The roads were completely jammed and lots of boys were running about with plastic toy guns playing soldiers or a modern day version of cowboys and Indians. Lots of boys had fidget spinners which was as much a craze in Zuwarah as anywhere else. Adel introduced me to his friend Sameer, whom I thought was a shop owner. I thought that because we entered his shop earlier that night and I found myself looking at some Czech crystal on a shelf along with other decorative items for the home. Sure enough Sameer was a shop owner. He's actually got a few of them. He also owns land, houses, a transport company, a cardboard box company and then finally he is the chairman of Libya for Petrochemical & Oil Derivatives Co. Didn't see that coming?
I only discovered that after we went on a 03:00am drive to his white spirits factory which was more than impressive. The night ended around 04:00am when Sameer and Adel brought me back to my hotel and instructed the manager to take extra good care of me. Before I went to bed I asked if I was free to walk around on my own and they both ensured me that it was no problem: "Go wherever you want. You are safe here". Young boys on tricycles and kids playing football in the middle of the night seemed to support that.
I got up the next morning at 09:00am and had breakfast. I went back to sleep and woke up in the afternoon. Adel's son Mohammed called to ask if everything was fine, which it was. It was really Adel calling me through Mohammed's English translation. I asked again if I could walk about and he assured that it was no problem. So with that in mind I went out for a stroll. I passed a football stadium which looked quite new. The green grass of the stadium had been lit during the night. The streets were empty and only a few lazy cars where whizzing by now and again. The beach was just a 10 minute walk from the hotel and I headed straight for it. There were a few people there enjoying the incredible turquoise waters. From there I turned right and passed an unfinished construction of a luxury hotel with 3 tower cranes hovering above it. Like with most development construction had halted in 2011 and never been resumed.
I continued back down to the beach and smelled a rotten stench coming from the beach where seaweed and trash had piled up. I went down to the water and gazed across this marvelous beach...then followed it further to the right. Then my heart skipped a beat as I saw something which looked like a dead body lying in the surf! Could it be? Noooo...just my imagination. Besides it didn't really look like a body and could easily be some garbage of some sort. But it was a body! I froze up. I felt all of my blood getting heavy and looked around to see if I was alone? I was completely alone next to the turquoise water under the blue sky. I went as close as I dared while my mind was racing at full speed!! There's a dead man in front of me!? Why was he dead? Why was he there? Who was he? Was I safe? What should I do? What could I do? He had obviously been dead for days. I turned around while I tried to gain control and walked back on the shore in the opposite direction. Minutes later I found another one. And then a third one. Meanwhile evidence was building that these were the unfortunate men of a shipwreck. There were wooden pieces and large heavy tarpaulins nearby which could have formed some kind of raft. I also found several life jackets washed up on the beach. The scene was macabre!! I found a 4th body and became slightly more at ease with the sight. Horrific however most likely the faith of many. Since 2011 Libya has become a gateway for refugees to leave Africa in an attempt to reach the shores of Europe. I have read that as many as 181,000 have tried their luck. I myself have been on small boats with poor or no safety measures available and it sunk into me what I would look like lying on a beach somewhere after floating for days in the ocean. These men might not have been Libyans. They could have come across the Sahara hidden in the darkness of the night. Who is missing them? Who were they? Some were wearing jeans and t-shirts. I've spoken to men like those several times. Horrible! Something I have been waging if I should tell you all or not? Something I must live with for the rest of my life.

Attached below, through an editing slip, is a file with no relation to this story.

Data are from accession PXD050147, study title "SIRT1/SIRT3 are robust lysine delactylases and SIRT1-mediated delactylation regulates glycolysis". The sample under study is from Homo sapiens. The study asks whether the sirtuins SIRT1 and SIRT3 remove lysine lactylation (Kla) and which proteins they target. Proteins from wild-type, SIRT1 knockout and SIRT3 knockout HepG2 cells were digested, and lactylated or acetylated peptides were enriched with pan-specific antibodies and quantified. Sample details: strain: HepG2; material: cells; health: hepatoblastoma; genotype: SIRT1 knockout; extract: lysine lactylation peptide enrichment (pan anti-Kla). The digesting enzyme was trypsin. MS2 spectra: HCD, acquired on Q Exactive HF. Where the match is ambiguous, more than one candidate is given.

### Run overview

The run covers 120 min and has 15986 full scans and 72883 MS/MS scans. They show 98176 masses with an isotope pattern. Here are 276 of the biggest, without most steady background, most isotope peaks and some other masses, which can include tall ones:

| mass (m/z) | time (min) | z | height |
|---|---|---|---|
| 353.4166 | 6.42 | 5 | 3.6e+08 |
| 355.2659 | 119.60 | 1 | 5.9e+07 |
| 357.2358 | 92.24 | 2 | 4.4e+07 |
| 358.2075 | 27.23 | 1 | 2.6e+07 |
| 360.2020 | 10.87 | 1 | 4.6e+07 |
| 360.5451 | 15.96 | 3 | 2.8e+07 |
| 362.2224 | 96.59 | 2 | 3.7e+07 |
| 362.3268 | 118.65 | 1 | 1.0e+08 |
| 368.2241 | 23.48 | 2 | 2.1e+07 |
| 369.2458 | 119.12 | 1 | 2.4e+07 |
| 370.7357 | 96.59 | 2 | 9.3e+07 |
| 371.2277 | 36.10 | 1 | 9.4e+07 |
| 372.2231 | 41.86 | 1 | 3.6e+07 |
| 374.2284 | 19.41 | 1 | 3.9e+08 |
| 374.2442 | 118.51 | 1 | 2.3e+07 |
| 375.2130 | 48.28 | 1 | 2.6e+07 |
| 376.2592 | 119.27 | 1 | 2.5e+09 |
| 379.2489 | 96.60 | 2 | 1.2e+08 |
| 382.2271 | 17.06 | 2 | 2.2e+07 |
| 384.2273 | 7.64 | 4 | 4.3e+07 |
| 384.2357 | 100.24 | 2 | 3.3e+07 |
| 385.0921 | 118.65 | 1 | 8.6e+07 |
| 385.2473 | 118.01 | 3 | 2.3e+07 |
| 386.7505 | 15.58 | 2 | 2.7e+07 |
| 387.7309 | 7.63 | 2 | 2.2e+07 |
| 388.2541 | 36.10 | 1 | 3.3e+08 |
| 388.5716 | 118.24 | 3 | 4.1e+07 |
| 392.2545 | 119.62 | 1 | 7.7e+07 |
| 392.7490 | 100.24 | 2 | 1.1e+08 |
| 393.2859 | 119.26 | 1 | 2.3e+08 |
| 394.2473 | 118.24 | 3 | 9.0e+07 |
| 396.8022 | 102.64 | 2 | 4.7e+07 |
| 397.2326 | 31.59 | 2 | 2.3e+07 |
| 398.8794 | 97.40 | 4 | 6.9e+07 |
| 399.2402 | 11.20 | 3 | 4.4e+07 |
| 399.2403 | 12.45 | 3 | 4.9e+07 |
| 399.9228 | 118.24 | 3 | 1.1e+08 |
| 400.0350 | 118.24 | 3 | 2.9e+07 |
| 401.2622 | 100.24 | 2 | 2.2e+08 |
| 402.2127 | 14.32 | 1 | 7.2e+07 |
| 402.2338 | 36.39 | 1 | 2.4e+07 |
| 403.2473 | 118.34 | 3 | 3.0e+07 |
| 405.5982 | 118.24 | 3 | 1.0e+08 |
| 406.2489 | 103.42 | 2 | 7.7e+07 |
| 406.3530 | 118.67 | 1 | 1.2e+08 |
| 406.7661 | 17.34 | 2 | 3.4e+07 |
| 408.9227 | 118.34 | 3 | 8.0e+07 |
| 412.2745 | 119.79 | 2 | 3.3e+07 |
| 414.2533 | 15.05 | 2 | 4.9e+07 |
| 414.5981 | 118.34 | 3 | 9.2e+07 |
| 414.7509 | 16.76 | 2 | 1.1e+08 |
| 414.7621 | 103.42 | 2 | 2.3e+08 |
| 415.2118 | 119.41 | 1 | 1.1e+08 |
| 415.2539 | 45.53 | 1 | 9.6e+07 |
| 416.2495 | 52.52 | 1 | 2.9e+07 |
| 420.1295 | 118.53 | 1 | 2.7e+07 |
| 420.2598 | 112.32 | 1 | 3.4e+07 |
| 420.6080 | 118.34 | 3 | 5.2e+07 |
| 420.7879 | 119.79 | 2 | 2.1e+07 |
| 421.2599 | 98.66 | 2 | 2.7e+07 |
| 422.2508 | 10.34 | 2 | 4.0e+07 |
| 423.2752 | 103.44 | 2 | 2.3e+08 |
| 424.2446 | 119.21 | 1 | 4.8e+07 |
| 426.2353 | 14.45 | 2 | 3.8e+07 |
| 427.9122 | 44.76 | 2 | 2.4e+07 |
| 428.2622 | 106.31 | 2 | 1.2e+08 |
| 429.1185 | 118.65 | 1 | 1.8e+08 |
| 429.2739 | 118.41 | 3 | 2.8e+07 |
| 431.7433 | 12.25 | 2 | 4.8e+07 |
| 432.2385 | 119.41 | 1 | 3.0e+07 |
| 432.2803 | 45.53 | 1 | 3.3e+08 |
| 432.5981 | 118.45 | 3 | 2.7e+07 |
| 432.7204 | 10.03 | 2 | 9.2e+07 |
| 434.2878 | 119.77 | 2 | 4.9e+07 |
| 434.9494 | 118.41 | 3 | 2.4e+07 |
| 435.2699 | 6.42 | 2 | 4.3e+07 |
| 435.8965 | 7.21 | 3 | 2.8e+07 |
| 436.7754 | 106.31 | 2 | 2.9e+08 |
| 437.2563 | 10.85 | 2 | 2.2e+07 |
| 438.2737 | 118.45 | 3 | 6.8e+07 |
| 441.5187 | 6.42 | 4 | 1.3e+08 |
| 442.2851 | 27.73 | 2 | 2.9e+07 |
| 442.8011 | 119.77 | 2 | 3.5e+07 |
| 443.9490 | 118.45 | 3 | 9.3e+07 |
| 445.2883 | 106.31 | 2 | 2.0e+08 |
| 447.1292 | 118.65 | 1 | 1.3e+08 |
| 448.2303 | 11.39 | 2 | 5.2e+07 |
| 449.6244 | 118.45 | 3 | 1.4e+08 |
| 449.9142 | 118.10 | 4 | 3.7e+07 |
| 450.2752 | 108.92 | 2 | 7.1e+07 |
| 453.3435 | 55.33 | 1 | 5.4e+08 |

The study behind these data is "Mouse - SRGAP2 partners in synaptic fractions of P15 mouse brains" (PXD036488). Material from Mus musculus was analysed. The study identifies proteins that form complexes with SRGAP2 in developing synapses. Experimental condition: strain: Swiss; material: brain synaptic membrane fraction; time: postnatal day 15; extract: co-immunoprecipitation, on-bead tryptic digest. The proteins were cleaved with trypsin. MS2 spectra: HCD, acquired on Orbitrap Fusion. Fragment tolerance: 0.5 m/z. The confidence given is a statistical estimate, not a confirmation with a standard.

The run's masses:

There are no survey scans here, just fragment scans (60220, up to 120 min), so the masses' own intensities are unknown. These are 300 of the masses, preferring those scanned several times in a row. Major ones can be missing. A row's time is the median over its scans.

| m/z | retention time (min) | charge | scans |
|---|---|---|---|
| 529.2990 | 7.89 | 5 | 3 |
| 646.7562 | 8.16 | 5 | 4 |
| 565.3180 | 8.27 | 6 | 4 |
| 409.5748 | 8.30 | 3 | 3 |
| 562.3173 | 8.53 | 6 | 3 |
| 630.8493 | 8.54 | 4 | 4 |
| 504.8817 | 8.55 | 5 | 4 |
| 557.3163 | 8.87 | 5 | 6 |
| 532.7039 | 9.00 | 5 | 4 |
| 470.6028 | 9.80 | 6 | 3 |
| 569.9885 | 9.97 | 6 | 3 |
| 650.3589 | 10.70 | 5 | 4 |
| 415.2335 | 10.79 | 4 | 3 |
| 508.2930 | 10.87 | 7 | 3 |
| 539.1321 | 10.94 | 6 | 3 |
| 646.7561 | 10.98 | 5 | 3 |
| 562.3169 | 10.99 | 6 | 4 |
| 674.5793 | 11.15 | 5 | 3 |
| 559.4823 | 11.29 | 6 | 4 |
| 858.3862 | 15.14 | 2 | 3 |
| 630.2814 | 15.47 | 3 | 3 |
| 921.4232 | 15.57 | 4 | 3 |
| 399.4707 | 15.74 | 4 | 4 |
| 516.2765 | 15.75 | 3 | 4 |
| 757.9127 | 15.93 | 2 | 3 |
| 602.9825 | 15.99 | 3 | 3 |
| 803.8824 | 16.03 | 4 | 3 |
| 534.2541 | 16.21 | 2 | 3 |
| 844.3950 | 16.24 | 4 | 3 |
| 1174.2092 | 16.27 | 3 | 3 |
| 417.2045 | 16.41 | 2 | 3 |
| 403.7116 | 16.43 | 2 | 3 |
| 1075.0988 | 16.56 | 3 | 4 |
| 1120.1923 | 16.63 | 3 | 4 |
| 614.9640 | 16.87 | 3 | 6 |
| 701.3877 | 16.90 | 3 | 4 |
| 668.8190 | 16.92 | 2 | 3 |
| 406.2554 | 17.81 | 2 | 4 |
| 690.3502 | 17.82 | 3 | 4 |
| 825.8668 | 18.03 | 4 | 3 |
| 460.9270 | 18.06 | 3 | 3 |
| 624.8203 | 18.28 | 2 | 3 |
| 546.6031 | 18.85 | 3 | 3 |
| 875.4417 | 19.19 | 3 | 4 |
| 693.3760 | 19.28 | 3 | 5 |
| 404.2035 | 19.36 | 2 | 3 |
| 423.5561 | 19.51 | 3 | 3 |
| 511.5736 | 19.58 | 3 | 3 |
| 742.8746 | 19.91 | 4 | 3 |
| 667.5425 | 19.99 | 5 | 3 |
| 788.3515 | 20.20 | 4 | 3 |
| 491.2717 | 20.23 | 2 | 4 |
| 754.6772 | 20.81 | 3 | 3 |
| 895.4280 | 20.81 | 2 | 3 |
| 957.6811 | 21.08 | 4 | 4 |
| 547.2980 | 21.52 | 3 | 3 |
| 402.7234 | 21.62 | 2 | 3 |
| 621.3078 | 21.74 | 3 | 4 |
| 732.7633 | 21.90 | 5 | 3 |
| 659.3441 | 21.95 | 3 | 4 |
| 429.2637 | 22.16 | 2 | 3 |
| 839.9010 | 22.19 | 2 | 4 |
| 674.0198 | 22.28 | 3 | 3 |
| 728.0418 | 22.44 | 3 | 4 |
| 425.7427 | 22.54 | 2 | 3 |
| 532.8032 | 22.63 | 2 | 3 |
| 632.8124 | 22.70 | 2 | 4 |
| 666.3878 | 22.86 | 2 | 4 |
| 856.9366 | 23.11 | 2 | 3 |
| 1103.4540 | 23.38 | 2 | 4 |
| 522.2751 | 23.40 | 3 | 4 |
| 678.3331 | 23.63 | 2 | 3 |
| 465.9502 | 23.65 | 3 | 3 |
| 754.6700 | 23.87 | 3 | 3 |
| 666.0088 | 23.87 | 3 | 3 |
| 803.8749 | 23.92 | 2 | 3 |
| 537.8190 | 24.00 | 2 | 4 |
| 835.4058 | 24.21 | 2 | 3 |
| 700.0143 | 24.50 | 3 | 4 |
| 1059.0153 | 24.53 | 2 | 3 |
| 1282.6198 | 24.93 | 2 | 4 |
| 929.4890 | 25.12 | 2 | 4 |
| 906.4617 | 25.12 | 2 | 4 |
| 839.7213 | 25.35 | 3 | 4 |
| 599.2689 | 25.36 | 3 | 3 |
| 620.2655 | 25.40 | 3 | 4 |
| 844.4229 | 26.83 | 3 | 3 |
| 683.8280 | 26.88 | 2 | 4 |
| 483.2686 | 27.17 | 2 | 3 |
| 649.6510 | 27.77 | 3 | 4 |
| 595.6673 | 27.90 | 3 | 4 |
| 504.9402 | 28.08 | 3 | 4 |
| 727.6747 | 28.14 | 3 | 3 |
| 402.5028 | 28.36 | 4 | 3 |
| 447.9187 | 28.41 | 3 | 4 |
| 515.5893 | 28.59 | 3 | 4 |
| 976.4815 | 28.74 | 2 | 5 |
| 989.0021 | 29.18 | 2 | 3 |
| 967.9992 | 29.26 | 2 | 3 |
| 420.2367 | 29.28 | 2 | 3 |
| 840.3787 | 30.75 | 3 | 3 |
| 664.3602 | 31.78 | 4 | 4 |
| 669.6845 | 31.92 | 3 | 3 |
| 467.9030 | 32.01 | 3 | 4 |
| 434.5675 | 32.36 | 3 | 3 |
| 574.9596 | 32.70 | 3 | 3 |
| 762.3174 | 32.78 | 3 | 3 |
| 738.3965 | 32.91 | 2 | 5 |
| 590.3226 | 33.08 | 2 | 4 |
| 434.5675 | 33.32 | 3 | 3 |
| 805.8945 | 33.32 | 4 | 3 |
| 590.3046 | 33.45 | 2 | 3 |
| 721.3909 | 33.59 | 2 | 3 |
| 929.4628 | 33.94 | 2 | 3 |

I have decided not to show you any pictures of tarpauling, rafts or bodies.
Not much further down the beach I reached an area where people were swimming and enjoying the sun. The first two men I met were dressed in swimming trunks and lying in the sand under the shade of a parasol. Life was back to normal again? I wanted to tell someone but decided I shouldn't. It was best to keep this horrific secret and move on for now. Smile and wave boys... just smile and wave. I walked past this beach area with the parasols and a beach volley court. Life was back to normal again. Fun in the sun.